We're sure you already know all about what nurses do in the hospital. Our everyday heroes ensure their patients' well-being at the bedside, assist in surgeries and advocate for patient health, amongst other amazing things they do every day! But have you ever wondered about what they do in the community? It's a different ball game altogether!
In our quest to learn more, we reached out to the community nursing team at Changi General Hospital (CGH). In addition to creating the model of community nursing which is now implemented as a Regional Health System pilot, CGH provides community services in the east via community health posts, senior activity centres and home nursing.
We were lucky enough to sit down with eight members of the team for a chat to find out more about what it means to be a community nurse.
CTGB: How did community nursing begin in CGH?
Zhang Di: When I was tasked to set up community nursing in January 2017, I only had our basic roles and objectives as a guide. There was plenty of uncertainty regarding where we should anchor our services so that we are able to deliver care within a conducive environment.
When a Senior Activity Centre (SAC) first approached us to collaborate, I was hesitant. They offered us a consultation room to provide support to their residents, but I was unsure if it would be feasible and adaptable across other venues. There were really no similar set-ups for us to refer or learn from.
After lots of hard work and overcoming countless challenges, we are proud to say that we now have 12 community nurse posts located within 12 different SACs, each providing a wide scope of nurse- led services.
CTGB: That's really cool. Community nursing must have been something really new to CGH. Why did the team members decide to switch from inpatient care to community nursing?
Michelle: I think I have been in inpatient care for about... nine years? During my time in acute nursing, I was constantly worried and concerned about my patients who have been discharged. How are they coping at home? Are their caregivers able to manage their conditions? Are they following our instructions?
So, when there was an opportunity to join community nursing, I knew straightaway that it was for me. Now, I am happy that I am now on the ground to ensure that my patients are living well in the community.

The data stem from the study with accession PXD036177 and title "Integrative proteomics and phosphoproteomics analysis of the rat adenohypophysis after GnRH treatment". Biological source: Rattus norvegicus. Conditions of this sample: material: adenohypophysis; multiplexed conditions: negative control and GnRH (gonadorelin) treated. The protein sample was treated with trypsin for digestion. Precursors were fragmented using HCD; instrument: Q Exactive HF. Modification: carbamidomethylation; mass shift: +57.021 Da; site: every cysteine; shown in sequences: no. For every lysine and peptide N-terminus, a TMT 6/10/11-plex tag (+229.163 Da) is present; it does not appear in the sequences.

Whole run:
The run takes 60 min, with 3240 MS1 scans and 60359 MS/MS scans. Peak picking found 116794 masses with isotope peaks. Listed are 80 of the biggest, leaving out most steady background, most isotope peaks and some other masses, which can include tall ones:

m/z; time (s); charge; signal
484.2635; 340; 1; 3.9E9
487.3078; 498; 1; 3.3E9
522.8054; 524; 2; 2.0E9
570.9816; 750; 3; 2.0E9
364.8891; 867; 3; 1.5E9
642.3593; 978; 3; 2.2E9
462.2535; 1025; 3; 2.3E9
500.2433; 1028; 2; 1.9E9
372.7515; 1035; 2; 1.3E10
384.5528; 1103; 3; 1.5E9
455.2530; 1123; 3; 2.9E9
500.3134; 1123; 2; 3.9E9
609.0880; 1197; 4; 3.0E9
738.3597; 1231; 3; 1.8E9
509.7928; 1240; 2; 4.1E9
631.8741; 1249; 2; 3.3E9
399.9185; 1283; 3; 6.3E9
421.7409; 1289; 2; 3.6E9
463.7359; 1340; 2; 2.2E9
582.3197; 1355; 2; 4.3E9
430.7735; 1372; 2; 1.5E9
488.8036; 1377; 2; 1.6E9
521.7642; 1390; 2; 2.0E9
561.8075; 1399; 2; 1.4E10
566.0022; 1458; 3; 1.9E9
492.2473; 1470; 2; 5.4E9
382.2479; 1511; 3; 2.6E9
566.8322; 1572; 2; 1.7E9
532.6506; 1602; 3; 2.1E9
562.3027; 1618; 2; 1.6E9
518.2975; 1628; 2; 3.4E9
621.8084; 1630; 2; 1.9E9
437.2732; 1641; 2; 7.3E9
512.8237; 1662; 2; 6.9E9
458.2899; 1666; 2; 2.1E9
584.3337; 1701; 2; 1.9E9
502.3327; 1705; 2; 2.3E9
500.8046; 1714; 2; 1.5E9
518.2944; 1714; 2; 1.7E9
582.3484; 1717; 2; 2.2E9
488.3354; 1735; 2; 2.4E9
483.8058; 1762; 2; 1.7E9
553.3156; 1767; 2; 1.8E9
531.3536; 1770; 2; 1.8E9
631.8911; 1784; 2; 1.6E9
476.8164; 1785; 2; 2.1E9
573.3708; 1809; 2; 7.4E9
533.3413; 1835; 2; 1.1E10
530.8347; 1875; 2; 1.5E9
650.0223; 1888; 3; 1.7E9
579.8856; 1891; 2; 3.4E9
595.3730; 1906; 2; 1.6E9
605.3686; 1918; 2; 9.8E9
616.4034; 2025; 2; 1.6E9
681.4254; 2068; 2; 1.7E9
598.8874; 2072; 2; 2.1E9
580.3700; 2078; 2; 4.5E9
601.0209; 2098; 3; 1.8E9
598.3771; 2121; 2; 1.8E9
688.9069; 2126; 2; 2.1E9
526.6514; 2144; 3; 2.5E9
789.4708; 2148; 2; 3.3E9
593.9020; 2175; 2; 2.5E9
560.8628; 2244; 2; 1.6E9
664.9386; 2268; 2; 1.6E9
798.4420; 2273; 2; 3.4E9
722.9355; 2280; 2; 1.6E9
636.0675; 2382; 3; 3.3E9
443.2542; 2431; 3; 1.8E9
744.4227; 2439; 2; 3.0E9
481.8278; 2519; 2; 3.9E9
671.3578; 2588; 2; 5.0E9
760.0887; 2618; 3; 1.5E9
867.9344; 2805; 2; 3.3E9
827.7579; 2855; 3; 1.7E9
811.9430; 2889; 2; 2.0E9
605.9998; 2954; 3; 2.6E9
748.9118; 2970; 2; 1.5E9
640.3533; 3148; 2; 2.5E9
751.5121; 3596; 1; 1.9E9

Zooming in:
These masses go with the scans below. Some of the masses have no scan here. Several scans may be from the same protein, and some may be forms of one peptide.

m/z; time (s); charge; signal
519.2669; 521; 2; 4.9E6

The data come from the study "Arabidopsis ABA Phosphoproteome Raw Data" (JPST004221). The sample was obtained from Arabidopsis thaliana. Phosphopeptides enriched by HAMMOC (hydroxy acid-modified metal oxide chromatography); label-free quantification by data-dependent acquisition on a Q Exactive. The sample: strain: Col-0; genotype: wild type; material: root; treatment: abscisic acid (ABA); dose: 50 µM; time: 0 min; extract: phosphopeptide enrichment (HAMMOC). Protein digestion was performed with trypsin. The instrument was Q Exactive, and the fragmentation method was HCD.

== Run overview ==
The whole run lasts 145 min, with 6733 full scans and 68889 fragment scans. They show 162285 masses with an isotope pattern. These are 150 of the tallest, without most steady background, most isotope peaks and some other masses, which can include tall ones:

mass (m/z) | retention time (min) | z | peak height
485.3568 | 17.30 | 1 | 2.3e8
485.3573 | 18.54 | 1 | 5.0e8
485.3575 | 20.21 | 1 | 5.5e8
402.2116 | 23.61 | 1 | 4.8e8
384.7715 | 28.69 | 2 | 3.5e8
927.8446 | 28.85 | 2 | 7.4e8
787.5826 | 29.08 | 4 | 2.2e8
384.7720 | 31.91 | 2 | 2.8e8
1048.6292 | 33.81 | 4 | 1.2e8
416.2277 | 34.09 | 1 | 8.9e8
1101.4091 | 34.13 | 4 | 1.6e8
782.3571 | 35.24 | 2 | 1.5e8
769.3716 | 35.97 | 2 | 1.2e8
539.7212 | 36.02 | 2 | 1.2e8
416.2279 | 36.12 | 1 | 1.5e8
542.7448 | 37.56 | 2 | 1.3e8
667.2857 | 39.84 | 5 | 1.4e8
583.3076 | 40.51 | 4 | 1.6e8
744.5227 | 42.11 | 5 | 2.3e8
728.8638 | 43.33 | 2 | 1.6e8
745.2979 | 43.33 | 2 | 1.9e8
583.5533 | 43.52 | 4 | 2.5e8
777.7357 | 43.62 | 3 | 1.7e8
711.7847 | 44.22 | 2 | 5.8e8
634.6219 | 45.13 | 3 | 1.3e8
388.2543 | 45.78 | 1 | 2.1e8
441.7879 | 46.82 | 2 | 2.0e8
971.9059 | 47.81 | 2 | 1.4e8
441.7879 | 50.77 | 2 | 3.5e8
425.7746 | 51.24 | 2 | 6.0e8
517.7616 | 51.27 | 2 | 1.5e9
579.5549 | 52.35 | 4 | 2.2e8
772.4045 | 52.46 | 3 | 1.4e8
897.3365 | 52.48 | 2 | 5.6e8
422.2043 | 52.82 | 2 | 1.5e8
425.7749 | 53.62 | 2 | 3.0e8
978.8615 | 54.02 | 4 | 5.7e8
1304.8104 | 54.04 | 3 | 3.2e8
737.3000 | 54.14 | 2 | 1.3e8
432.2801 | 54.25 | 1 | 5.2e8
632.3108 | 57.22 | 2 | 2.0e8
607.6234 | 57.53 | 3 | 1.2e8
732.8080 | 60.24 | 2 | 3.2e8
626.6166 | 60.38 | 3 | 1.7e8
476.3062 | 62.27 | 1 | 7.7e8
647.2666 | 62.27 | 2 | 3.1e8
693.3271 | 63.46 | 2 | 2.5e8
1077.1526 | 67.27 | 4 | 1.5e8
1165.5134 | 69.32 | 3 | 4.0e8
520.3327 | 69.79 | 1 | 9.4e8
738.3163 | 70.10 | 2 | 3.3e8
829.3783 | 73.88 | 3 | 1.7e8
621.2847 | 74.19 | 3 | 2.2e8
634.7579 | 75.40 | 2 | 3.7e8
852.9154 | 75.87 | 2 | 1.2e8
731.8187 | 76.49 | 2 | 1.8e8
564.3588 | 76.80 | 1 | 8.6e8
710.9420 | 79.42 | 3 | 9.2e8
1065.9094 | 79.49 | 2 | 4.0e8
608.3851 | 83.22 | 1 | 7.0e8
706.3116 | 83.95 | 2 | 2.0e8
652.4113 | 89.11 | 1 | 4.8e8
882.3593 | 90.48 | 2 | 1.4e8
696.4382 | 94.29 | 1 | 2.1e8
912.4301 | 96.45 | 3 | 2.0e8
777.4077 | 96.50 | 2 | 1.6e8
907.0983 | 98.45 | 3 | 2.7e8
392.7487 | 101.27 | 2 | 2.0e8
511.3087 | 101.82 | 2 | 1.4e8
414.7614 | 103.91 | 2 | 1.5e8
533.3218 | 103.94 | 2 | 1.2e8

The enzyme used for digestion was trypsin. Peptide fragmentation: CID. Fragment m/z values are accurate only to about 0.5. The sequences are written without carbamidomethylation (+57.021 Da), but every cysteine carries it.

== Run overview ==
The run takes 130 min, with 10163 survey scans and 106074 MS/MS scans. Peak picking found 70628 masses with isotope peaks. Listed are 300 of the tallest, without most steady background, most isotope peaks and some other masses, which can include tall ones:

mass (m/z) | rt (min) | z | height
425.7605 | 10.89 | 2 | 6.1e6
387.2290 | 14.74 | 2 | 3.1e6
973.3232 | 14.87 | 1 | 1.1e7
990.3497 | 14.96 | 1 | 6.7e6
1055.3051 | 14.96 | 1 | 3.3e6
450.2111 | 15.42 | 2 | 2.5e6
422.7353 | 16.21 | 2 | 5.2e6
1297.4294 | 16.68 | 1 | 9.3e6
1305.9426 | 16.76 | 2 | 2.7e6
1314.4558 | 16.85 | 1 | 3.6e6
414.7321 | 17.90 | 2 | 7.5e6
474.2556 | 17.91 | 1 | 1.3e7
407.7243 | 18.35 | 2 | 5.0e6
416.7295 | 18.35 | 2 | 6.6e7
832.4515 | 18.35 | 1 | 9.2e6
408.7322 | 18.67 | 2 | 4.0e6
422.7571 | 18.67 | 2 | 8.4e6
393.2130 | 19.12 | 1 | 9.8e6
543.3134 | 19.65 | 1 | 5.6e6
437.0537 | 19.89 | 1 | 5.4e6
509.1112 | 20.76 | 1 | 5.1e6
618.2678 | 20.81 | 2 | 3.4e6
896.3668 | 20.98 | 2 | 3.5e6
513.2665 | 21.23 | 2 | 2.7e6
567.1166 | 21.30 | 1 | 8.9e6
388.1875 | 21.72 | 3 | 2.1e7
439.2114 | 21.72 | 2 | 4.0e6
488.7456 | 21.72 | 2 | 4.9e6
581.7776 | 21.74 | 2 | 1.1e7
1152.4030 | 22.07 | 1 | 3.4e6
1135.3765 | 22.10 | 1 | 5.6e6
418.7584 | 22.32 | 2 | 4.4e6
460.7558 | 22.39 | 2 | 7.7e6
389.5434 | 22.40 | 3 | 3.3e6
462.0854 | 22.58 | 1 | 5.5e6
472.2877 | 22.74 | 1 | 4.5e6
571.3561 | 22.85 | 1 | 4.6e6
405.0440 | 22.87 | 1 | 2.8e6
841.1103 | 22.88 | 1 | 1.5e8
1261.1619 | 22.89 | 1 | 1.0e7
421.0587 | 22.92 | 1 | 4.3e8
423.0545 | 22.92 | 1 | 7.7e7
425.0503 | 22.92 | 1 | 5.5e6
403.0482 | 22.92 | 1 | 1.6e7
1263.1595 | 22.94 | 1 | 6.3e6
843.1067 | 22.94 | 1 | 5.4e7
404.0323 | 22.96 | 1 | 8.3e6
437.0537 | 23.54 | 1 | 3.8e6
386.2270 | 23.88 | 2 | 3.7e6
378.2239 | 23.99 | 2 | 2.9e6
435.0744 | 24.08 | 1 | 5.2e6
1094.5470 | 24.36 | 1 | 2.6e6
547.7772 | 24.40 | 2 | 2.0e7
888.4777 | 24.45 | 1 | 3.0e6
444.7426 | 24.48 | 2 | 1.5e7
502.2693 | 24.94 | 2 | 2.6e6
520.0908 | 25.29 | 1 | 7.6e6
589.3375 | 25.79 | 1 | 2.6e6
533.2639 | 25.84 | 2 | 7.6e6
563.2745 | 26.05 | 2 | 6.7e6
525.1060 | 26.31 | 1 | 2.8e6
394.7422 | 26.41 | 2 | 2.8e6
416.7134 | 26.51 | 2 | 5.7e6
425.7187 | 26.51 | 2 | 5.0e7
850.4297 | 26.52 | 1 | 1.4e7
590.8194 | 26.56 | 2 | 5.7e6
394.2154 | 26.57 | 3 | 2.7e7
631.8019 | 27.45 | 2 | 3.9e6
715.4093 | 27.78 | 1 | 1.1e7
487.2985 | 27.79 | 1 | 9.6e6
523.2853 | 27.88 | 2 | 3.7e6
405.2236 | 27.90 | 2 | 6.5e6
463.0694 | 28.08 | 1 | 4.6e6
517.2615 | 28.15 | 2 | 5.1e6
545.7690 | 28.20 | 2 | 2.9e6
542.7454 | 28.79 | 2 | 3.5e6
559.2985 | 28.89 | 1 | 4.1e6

CTGB: Can any of you describe a typical day in the life of a community nurse?
Peiying: Sure! We normally start the day with a quick huddle to keep each other posted on what's happening at different nurse posts and events. We will then head out to our posts in the community to start the day’s work.
In a typical day, our work can range from seeing our patients at our nurse posts or in their homes, conducting talks to facilitating health screenings. At times, we also have meetings with our community partners to better understand the needs in the community so that we can improve our services to meet these needs. So, it really varies.
CTGB: The life of a community nurse sure sounds exciting. Does anyone have any memorable experiences in the community?
Joanne: Once, my team had to visit a client with uncontrolled diabetes. She was extremely resistant to insulin treatment and we could not understand why. After building rapport with her, we found out it was because the additional step of administering insulin was upsetting her morning routine.
Hence, we came up with a plan to complement her living habits. We found a clinic nearby which was willing to supervise her treatment and got the help of a nearby SAC to keep a lookout for her.
This is a classic example of a community nurse working as a bridge between clients, healthcare facilities and community partners to help our clients be as independent as possible.
Bee Geok: For me, joining community nursing helped me understand the difference between the hospital and the home. As the home may not be as conducive as the hospital, we depend on the caregivers to ensure that the patient remains well taken care of in the community.
I remember a patient who was admitted into hospital up to 4 to 5 times each year in 2016 and 2017 for a recurrent bacterial skin infection and fluid overload. The family had thought that the swelling of the patient's lower limbs was a norm! After proper caregiver training, the patient was only admitted once in 2018. Caregiver education is key in reducing unnecessary hospitalisation for patients.
CTGB: What is the main difference between acute and community nursing?
Imma Harliny: In the acute setting, we work closely with other healthcare professionals in a controlled and contained environment. In community nursing, we work independently during house visits and need to rely on our own problem-solving and risk assessment abilities. I guess you can say that we have a higher level of autonomy in community nursing!
CTGB: Seems like community nursing is very diverse! What's the best part about it?
Joey: Every day in the community is a new adventure! We don't know what will happen until we visit our patients in their homes. Thankfully, we are trained to handle unexpected situations and emergencies in any environment. Working in a diverse environment is challenging, but to be able to provide care to the patients who need it at home makes it the best part of community nursing.
Rafidah: We get a glimpse of our patients' lives when we make home visits. When patients and their family members are comfortable with us, they tend to share more – health information, concerns and even (laughs) food! When a bond is built, they trust us to assist them with their concerns. To me, that is job satisfaction.
To raise awareness of community nursing, the community care team at CGH had contributed to the research of the nursing drama, You Can Be An Angel 3. Want to learn more? Watch the drama now on Toggle!